Last week, PBS continued to expand its TV everywhere/connected TV reach with the launch of a new app for the Xbox Live platform. The Xbox version joins the Roku app which rolled out in May of this year and a smartphone/tablet line-up that began in 2010. This is a rather timely release as the gaming giant prepares for its new Xbox One console launch on Nov 22. With Microsoft positioning the new system as an entertainment center, many networks have been scrambling to release their own experiences for the hub in advance of the Xbox One launch. While Xbox apps are hardly ubiquitous across TV networks, new apps have been steadily rolling out over the last few months.
As a PBS fan, I’m excited to see the broadcaster staying on top of the latest digital advances to connect their programming to audiences across a variety of distribution channels. Let us examine the experiences across the Xbox, Roku, and iPad apps to see how they both compare and differ.
Before a viewer begins their journey with the PBS programming, they must first provide their email address and preferred local station. Since PBS is a free over the air broadcaster, no cable authentication is required to access the content. Not long after creating this limited profile, users receive an acknowledgement email from PBS. This is an excellent opportunity for PBS to collect viewing metadata and leverage it for personalization of the experience and programming recommendations. The iPad experience offers an additional feature not found in either of the other two viewing platforms, the ability to add programs to a list of favorites, see a list of previously viewed content, and set calendar reminders for upcoming viewings. The latter is understandable given the limited access either of those peripheral viewing devices have to a user’s calendar program. The ability to favorite and see a list of viewing history would be a worthy addition to those other experiences and all serve as a valuable data collection resource.
The content selection is actually quite comparable and consistent across the iPad, Xbox, and Roku experiences. All three offer the ability to view full episodes of national and local programming, trailers, bonus content, and some original webisodes. There are a few notable exceptions. Only the iPad version offers the ability to see the upcoming schedule for the local preferred channel – worth noting that the calendar is only for reminders to tune-in as you can not view live streaming content. Both the Xbox and Roku versions offer a section for local programming, based on the selection during setup, but that content is absent from the iPad viewing experience. The Xbox version does offer something unique to its platform, a content collection called “Staff Favorites”. Much like the old school video rental stores or book/record stores today, this is where the national PBS staff selects recommended content across their programming line-up. While the Xbox second screen app SmartGlass does function as a controller, there is no integrated companion content viewing experience at this time.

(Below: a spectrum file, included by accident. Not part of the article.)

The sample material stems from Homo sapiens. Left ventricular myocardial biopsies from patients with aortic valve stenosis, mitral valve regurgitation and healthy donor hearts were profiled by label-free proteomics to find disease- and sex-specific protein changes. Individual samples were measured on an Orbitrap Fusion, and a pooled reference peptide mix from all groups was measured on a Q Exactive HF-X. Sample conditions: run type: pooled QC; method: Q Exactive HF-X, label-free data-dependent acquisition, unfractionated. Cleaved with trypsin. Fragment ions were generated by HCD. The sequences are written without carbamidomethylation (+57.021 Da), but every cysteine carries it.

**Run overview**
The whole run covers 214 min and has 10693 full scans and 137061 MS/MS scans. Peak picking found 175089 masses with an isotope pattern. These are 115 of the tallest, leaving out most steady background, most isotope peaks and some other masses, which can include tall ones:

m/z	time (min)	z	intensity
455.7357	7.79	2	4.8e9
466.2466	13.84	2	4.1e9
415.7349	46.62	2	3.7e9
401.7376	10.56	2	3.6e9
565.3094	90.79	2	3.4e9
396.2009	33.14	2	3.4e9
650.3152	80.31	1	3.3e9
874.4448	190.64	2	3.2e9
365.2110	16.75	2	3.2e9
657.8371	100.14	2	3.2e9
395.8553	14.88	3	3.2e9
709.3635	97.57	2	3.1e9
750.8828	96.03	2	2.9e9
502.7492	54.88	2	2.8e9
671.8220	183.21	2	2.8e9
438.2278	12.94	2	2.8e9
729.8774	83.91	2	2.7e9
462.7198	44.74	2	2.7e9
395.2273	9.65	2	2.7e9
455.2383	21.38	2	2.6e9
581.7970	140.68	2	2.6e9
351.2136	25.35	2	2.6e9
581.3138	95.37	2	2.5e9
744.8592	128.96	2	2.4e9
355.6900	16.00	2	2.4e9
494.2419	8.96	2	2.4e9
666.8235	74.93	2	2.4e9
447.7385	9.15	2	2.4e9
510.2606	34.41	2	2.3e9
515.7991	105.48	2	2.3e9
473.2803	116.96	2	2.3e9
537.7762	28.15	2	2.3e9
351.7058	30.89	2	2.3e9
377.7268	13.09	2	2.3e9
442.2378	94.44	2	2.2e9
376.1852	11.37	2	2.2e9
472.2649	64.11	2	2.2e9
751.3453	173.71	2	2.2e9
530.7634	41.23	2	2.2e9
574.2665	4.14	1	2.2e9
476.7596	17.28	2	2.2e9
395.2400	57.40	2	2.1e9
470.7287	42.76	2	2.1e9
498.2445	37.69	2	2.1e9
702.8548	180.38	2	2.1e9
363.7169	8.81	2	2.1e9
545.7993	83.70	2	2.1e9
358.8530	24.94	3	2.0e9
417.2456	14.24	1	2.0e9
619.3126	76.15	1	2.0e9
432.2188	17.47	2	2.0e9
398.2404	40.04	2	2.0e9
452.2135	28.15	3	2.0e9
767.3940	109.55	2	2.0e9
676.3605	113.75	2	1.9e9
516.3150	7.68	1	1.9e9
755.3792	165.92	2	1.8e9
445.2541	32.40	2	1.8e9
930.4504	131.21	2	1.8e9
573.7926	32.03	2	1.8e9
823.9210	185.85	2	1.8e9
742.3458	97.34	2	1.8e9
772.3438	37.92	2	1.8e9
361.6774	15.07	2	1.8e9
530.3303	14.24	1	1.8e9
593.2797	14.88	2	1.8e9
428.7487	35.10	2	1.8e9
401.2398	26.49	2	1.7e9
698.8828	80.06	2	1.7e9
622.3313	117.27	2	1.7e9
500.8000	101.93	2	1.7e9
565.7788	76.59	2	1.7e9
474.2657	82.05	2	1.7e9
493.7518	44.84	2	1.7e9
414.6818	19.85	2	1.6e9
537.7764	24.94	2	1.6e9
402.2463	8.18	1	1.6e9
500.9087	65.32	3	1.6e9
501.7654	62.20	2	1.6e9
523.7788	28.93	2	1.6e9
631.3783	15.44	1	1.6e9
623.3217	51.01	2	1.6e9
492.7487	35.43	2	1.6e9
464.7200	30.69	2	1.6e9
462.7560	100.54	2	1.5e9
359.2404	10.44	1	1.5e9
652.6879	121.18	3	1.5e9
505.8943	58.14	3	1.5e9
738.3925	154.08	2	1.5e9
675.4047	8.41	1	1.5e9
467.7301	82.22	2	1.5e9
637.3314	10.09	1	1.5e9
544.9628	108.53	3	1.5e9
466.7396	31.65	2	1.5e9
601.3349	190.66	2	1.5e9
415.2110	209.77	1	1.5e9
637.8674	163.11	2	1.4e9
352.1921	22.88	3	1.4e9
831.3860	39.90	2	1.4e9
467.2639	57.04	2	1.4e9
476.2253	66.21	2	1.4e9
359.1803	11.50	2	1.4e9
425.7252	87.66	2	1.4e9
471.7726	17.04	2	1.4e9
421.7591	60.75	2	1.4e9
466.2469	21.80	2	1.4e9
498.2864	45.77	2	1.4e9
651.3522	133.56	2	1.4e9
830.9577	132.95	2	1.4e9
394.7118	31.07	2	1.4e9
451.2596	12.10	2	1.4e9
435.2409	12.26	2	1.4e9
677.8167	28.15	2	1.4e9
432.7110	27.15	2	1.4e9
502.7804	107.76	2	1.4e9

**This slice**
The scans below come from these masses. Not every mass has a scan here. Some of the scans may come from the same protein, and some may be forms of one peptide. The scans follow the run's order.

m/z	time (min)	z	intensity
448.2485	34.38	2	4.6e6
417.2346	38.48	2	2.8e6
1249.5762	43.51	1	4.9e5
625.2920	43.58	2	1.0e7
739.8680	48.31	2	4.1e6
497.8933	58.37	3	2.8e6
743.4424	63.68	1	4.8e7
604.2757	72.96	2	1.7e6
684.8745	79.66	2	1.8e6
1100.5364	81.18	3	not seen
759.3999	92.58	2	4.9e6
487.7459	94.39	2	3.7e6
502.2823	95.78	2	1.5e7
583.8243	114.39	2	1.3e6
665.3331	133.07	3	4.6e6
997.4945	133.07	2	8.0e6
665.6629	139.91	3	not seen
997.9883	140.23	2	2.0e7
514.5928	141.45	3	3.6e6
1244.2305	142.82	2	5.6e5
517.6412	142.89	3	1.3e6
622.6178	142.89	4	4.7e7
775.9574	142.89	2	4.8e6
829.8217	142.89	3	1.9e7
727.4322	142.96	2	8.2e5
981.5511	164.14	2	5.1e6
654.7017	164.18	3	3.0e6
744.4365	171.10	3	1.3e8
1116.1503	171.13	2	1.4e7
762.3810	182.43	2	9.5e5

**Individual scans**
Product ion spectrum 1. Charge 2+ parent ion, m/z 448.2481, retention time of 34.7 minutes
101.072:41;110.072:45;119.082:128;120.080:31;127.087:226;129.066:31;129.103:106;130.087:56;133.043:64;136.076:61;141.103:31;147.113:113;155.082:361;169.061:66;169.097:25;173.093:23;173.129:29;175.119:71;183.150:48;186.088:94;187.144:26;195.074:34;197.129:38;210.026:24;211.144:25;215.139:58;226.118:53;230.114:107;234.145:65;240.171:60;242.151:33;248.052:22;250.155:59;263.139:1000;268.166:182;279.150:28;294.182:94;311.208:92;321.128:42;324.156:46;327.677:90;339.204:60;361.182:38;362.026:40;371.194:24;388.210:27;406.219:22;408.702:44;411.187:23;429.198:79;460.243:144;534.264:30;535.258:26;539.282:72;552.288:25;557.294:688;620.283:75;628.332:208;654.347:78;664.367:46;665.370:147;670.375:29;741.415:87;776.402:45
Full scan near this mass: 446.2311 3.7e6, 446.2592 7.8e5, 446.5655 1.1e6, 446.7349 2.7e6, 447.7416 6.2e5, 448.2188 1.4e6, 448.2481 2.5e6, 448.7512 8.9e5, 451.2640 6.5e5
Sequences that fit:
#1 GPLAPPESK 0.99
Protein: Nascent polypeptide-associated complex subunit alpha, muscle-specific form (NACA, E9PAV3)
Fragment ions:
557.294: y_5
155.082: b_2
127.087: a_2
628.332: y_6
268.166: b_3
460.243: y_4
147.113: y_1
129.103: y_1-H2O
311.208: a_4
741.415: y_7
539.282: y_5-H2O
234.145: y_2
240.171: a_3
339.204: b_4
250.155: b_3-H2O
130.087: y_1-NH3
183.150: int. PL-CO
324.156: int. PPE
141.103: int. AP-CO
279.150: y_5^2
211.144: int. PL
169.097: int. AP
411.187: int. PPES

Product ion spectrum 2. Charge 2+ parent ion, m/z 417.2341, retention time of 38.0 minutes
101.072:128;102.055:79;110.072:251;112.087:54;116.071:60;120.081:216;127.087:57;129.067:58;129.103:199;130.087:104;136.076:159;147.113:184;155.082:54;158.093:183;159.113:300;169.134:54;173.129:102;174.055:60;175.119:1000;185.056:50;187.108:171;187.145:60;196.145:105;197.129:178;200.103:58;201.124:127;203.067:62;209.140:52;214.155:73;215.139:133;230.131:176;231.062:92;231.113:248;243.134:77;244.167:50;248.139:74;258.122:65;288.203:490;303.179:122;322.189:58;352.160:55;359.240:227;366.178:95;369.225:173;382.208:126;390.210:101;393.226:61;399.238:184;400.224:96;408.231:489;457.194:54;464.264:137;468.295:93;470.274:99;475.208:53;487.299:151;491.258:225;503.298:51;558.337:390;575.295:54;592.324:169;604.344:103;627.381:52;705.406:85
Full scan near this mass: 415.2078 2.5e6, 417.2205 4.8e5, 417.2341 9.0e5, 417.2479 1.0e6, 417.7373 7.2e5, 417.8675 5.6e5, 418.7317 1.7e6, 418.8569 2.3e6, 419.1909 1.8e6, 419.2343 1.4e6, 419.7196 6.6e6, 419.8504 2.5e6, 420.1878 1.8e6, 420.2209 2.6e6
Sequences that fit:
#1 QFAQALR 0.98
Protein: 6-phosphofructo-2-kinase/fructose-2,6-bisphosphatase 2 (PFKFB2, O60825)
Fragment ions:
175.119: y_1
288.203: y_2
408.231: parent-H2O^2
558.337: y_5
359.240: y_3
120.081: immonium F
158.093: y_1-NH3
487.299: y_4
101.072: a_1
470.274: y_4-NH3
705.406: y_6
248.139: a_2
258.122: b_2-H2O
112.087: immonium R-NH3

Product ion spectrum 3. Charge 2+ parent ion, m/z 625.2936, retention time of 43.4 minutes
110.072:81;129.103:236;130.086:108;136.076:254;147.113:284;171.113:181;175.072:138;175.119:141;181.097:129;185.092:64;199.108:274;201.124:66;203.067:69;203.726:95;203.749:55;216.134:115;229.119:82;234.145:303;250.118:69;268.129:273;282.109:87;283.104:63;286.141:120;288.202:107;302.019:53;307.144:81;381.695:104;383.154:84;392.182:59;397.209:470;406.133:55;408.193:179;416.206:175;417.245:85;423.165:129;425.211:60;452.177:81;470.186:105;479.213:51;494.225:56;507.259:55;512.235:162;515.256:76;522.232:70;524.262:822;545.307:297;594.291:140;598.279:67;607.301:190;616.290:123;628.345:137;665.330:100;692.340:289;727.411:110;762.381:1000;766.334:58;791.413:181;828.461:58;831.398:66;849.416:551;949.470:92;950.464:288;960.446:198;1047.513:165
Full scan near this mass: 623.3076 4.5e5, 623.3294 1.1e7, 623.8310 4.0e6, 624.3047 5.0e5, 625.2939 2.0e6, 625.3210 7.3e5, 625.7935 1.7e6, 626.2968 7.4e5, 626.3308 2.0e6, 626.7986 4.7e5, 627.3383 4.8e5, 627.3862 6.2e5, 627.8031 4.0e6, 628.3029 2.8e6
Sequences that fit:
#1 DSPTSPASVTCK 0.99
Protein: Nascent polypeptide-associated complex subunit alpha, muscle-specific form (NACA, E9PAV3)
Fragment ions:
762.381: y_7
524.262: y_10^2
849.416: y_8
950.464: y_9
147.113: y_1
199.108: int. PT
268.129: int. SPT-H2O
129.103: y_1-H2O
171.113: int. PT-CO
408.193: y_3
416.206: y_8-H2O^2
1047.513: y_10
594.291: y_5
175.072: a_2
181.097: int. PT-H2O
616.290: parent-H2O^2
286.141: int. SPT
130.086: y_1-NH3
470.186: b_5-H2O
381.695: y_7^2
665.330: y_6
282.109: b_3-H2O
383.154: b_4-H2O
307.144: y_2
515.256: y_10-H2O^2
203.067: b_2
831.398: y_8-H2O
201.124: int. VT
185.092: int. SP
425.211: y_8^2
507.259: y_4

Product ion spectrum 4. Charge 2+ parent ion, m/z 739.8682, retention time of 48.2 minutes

Overall, the experiences are solid and offer a nice variety of PBS programming, but there are some areas for improvement. Despite my registering the same email address for each of the three platforms, there is no aggregate tracking of the content viewed across the experiences as what is watched on the Xbox/Roku does not store in the viewed content area on the iPad app. Leveraging this data under a universal profile would allow for better aggregation of viewing patterns and the ability to provide recommendations based on programming viewed by user by device. For example, some viewers may only choose to watch short form content on the iPad, but will view longer episodic programming on the TV peripheral device Xbox/Roku. Being able to make those user and device specific recommendations would be a more accurate method to encourage better viewer discovery of content. Once aggregate collection of data is available, expanding the menu options to include recommendations based on that behavior would be a much needed next step – as well as obviously other outbound marketing efforts like email.
I like the concept of the staff favorites section on the Xbox, but would ideally like to see that expanded to the local level – as well as the other platforms. PBS/NPR viewers often have a daily connection to their local station. Seeing recommendations from those local station personalities would carry greater weight especially when paired with a short explanation on why that program is being recommended. On similar topic, expanding the apps to offer more content from PBS partner NPR would be a welcome addition. For example, StoryCorps has a wonderful animated collection of animated shorts which would be terrific to see on the apps. Plus, having the capability to listen to other classic NPR programs on demand through the Xbox/Roku fed into my home stereo system would be a nice benefit to using the apps and allow for the possibility of pairing visual information relevant to the audio broadcast.
I’m excited to see PBS taking these strides into the TV everywhere universe, but at this point, it would appear their approach is based on distribution channel silos. Networks need to start thinking about the TV everywhere ecosystem in its entirety and how those pieces are integrated to a single user backend system rather than a series of independent distribution outlets. Once this holistic approach is more prominent across networks as they expand into these new frontiers, a much smarter viewing system will be possible to enhance the end experience for the users.
[All images were personally screen-grabbed from the iPad app & photographed.]